Total Articles: 8
Jackson Lewis P.C. • April 24, 2017
A trier of fact can make reasonable inferences about employees’ duties to determine status for overtime pay under California labor law, the California Court of Appeal has ruled, affirming the trial court’s holding. Batze v. Safeway, Inc., No. B258732 (Cal. Ct. App. Apr. 4, 2017).
Fisher Phillips • March 30, 2017
Employers nationwide breathed a collective sigh of relief when a federal district court judge in Texas enjoined the U.S. Department of Labor’s (USDOL’s) implementation of new minimum salary threshold requirements for the executive, administrative and professional overtime exemptions under federal law. However, that respite may be short-lived for employers here in California. Legislation just introduced in the California Legislature would raise the salary thresholds for these overtime exemptions under California law to the same levels that were proposed by the Obama administration.
Fisher Phillips • October 13, 2016
On October 5, 2016, the Director of California’s Department of Industrial Relations set new minimum pay rates for next year for certain professionals exempt from overtime. Effective January 1, 2017, exempt computer professionals must be paid at least $42.39 per hour, or a minimum salary of $7,359.88 monthly or $88,318.55 annually.
Vedder Price • June 11, 2015
Store managers are typically classified as exempt from overtime based on what is known as the "executive" exemption. The California Wage Orders set out a six-part test for this exemption, but in basic form, the test asks whether the employee: manages a department or unit; directs the work of other employees; has authority over personnel decisions; exercises discretion or independence in making decisions; spends a majority (more than 50 percent) of his time engaged in managerial duties; and makes a salary above a certain level. Pretty clear that a senior management person in a retail environment would fit the bill, right? Not necessarily.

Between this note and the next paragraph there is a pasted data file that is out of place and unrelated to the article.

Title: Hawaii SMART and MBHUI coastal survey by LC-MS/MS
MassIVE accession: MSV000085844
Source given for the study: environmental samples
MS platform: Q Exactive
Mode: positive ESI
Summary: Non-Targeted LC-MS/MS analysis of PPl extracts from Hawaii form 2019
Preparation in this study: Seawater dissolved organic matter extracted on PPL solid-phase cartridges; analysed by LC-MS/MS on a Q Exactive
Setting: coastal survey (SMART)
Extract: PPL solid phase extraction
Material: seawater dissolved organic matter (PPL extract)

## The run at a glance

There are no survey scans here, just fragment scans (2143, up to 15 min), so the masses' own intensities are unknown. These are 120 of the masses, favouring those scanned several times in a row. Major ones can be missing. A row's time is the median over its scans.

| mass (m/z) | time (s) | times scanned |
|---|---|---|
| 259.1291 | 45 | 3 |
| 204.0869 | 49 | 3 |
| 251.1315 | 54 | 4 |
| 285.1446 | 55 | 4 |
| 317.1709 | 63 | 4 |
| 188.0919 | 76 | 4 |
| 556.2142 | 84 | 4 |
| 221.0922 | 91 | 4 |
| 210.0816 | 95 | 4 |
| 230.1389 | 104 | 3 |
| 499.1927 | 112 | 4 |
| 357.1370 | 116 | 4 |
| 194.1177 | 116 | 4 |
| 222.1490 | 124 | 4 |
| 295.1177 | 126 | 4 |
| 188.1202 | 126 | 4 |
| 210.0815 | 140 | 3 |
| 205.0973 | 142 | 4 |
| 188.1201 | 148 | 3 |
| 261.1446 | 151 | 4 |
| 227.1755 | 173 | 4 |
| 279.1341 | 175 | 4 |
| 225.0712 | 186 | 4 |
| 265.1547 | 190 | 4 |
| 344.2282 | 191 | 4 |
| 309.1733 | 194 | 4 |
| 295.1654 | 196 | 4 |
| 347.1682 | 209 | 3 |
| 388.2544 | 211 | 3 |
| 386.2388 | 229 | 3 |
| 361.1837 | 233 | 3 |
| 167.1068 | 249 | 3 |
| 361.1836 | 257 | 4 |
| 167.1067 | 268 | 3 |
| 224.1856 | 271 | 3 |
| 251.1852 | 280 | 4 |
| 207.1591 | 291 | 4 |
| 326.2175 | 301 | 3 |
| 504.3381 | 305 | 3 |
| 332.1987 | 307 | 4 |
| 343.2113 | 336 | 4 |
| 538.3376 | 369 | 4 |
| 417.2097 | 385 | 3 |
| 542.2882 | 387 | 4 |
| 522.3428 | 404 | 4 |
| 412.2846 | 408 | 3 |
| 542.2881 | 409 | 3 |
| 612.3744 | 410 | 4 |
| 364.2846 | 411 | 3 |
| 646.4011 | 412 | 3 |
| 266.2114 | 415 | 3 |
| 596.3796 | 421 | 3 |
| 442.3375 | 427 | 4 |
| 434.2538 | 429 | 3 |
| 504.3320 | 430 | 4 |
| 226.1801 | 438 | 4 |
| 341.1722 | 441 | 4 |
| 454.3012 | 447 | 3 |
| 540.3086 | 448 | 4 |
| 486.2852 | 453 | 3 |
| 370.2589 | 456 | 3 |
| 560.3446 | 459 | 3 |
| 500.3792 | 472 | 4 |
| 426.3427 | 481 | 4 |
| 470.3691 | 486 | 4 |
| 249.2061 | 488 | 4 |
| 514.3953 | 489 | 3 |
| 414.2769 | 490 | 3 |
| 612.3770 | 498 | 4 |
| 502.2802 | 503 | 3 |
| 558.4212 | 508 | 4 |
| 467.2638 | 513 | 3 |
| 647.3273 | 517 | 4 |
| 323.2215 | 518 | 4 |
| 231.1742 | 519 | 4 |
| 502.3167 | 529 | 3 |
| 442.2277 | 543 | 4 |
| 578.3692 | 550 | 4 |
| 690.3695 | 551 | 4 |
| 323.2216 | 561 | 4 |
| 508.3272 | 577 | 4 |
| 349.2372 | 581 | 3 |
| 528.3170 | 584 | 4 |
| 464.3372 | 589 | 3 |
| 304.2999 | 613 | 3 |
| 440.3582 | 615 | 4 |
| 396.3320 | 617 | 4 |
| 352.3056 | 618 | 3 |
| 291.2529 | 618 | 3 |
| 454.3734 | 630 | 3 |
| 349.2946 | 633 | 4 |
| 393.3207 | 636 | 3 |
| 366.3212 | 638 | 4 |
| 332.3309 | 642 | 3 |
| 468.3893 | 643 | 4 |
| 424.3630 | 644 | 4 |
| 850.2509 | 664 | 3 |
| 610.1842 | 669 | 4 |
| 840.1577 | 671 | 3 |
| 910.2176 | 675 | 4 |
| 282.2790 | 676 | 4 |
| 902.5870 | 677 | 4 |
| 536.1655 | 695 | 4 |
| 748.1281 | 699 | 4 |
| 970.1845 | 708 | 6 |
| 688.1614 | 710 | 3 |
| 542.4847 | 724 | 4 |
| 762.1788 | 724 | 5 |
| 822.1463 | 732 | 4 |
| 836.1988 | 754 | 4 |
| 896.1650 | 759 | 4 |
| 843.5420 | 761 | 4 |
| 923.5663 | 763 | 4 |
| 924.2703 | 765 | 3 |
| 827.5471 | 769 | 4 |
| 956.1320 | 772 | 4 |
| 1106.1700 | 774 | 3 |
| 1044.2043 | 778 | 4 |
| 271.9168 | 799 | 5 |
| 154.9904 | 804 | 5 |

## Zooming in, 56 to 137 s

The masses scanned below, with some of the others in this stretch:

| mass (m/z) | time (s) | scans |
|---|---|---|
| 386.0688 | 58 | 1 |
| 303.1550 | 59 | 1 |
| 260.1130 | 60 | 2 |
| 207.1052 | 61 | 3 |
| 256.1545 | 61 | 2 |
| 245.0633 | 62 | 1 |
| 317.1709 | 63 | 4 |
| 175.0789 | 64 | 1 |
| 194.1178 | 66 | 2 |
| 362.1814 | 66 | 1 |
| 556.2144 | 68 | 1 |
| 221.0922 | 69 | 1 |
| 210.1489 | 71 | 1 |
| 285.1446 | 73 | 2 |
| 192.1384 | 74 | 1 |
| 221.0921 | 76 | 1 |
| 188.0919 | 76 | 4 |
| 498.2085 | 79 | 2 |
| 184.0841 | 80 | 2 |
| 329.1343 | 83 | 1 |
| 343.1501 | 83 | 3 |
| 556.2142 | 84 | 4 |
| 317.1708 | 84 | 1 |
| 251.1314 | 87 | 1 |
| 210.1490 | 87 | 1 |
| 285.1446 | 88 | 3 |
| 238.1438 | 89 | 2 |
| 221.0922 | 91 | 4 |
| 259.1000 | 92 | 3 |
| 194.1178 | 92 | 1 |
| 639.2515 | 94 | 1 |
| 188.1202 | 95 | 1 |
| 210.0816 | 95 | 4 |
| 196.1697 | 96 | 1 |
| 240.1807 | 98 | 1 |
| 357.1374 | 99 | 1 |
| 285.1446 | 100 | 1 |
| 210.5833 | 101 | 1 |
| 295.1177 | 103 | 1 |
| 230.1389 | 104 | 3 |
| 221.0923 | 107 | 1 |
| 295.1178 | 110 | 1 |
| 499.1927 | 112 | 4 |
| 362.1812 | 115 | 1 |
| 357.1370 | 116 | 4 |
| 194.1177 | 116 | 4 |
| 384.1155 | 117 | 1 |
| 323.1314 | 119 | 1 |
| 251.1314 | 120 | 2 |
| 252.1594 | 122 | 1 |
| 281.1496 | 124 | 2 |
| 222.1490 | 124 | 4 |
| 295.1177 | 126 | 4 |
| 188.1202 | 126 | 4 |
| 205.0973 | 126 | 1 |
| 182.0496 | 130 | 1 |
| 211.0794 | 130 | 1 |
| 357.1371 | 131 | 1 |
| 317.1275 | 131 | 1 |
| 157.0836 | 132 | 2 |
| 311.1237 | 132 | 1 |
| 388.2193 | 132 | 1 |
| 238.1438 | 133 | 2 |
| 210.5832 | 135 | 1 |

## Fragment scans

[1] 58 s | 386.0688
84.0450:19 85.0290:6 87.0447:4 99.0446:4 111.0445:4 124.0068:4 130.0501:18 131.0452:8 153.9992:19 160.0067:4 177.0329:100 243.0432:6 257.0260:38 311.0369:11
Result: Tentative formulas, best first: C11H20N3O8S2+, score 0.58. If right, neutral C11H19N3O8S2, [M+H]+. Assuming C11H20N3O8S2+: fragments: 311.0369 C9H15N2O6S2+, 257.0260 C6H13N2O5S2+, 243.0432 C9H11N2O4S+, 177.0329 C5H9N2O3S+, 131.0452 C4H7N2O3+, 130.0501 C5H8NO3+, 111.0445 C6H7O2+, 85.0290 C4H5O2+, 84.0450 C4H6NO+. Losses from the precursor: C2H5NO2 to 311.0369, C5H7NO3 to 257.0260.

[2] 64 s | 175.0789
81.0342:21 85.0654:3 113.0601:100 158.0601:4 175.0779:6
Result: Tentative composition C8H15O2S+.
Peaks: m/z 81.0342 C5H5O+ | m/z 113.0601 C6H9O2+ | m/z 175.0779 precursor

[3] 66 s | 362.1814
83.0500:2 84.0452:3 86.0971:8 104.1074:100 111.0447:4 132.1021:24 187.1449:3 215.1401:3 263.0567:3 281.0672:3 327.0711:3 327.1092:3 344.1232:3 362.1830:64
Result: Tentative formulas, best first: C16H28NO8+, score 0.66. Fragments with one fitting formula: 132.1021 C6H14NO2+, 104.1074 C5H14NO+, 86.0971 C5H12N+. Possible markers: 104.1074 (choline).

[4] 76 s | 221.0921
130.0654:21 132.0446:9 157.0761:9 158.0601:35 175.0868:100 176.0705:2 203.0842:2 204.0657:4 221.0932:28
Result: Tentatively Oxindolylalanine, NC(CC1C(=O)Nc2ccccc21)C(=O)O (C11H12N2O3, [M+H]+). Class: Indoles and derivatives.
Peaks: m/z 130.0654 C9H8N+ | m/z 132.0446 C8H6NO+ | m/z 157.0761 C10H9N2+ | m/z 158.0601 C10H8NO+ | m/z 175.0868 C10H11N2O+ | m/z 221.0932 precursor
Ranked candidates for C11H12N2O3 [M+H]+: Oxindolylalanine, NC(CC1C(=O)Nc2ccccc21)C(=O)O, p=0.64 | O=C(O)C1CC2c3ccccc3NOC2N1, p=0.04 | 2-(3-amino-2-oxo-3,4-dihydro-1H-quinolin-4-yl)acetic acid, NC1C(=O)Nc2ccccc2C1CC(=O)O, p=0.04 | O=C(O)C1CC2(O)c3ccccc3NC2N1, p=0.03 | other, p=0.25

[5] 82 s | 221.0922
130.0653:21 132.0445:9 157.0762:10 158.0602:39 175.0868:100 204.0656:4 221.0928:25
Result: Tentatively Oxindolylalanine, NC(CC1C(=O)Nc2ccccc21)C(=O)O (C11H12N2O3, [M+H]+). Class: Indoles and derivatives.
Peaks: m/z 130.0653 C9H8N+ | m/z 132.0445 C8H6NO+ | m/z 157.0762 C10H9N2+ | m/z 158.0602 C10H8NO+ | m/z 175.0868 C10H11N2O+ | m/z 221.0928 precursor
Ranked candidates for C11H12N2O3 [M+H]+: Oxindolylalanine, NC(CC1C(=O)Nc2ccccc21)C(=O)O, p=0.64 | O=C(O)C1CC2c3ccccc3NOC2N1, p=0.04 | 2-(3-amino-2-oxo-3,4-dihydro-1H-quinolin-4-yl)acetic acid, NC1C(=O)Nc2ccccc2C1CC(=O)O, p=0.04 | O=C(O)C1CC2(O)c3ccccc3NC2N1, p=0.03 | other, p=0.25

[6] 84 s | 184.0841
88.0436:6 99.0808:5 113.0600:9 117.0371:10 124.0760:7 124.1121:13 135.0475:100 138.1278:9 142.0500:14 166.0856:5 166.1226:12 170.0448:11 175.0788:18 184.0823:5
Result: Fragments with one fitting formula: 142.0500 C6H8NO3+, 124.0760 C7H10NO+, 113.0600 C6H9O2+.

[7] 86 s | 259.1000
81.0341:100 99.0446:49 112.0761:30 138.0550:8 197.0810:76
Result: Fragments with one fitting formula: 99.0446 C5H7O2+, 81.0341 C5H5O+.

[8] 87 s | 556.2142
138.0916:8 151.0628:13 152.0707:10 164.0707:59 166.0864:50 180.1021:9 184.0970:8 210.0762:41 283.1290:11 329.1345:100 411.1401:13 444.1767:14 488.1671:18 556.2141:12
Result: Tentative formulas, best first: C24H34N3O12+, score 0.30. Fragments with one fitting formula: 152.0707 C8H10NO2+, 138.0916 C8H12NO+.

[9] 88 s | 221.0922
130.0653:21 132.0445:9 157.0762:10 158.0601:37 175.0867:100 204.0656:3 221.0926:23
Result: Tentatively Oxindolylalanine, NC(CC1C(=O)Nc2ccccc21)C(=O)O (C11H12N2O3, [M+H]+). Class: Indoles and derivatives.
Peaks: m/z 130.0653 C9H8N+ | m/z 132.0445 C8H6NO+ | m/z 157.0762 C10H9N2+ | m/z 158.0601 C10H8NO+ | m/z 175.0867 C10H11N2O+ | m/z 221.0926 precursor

Vedder Price • March 18, 2015
As the number of services offered to consumers through applications ("app" or "apps") on their tablets and smartphones continue to expand, the companies that are profiting from them are facing a series of lawsuits that may redefine how they (and others) do business. These cases are not the first instance—and will undoubtedly not be the last—where wage and hour laws lag behind technological advances. Mobile apps such as Uber, Lyft and Sidecar have taken a number of markets by storm, revolutionizing the way consumers request, track and pay for taxi and "black car" rides. TaskRabbit, meanwhile, is an app attempting to redefine the way consumers complete their "to do" lists by enabling them to arrange for someone else (the "Tasker") to perform a number of different tasks such as cleaning, shopping or making deliveries. With an ever-growing number of people earning a living by serving as someone else's "private driver" or errand runner, the question being asked is whether these companies should be classified as employees or independent contractors. The answer may well determine whether certain businesses survive and/or prosper.
Ogletree Deakins • January 03, 2012
On December 29, 2011, the California Supreme Court issued its long-awaited decision in a case involving the application of the â€œadministrative/production dichotomyâ€ in determining if an employee meets the requirements for the administrative employee exemption from overtime under the California Wage Orders.
Fisher Phillips • January 04, 2010
On November 28, 2009, the Division of Labor Standards Enforcement (DLSE) issued an opinion letter which should help shed some light on an area of the law which has long plagued California employers due to its ambiguity -- namely, under what circumstances may employers make deductions from exempt employees' salaries without running afoul of the law?
Fisher Phillips • April 02, 2008
In California, unless specifically exempted, an employee is presumed to be non-exempt and subject to the provisions of the applicable Wage Order. Perhaps the most frequently mentioned exemptions are the "white collar" exemptions involving executive, professional, and administrative occupations. A white-collar exemption exempts an employee from entitlements under many sections of the Wage Order, including meal & rest periods, recordkeeping, and the minimum wage and overtime provisions.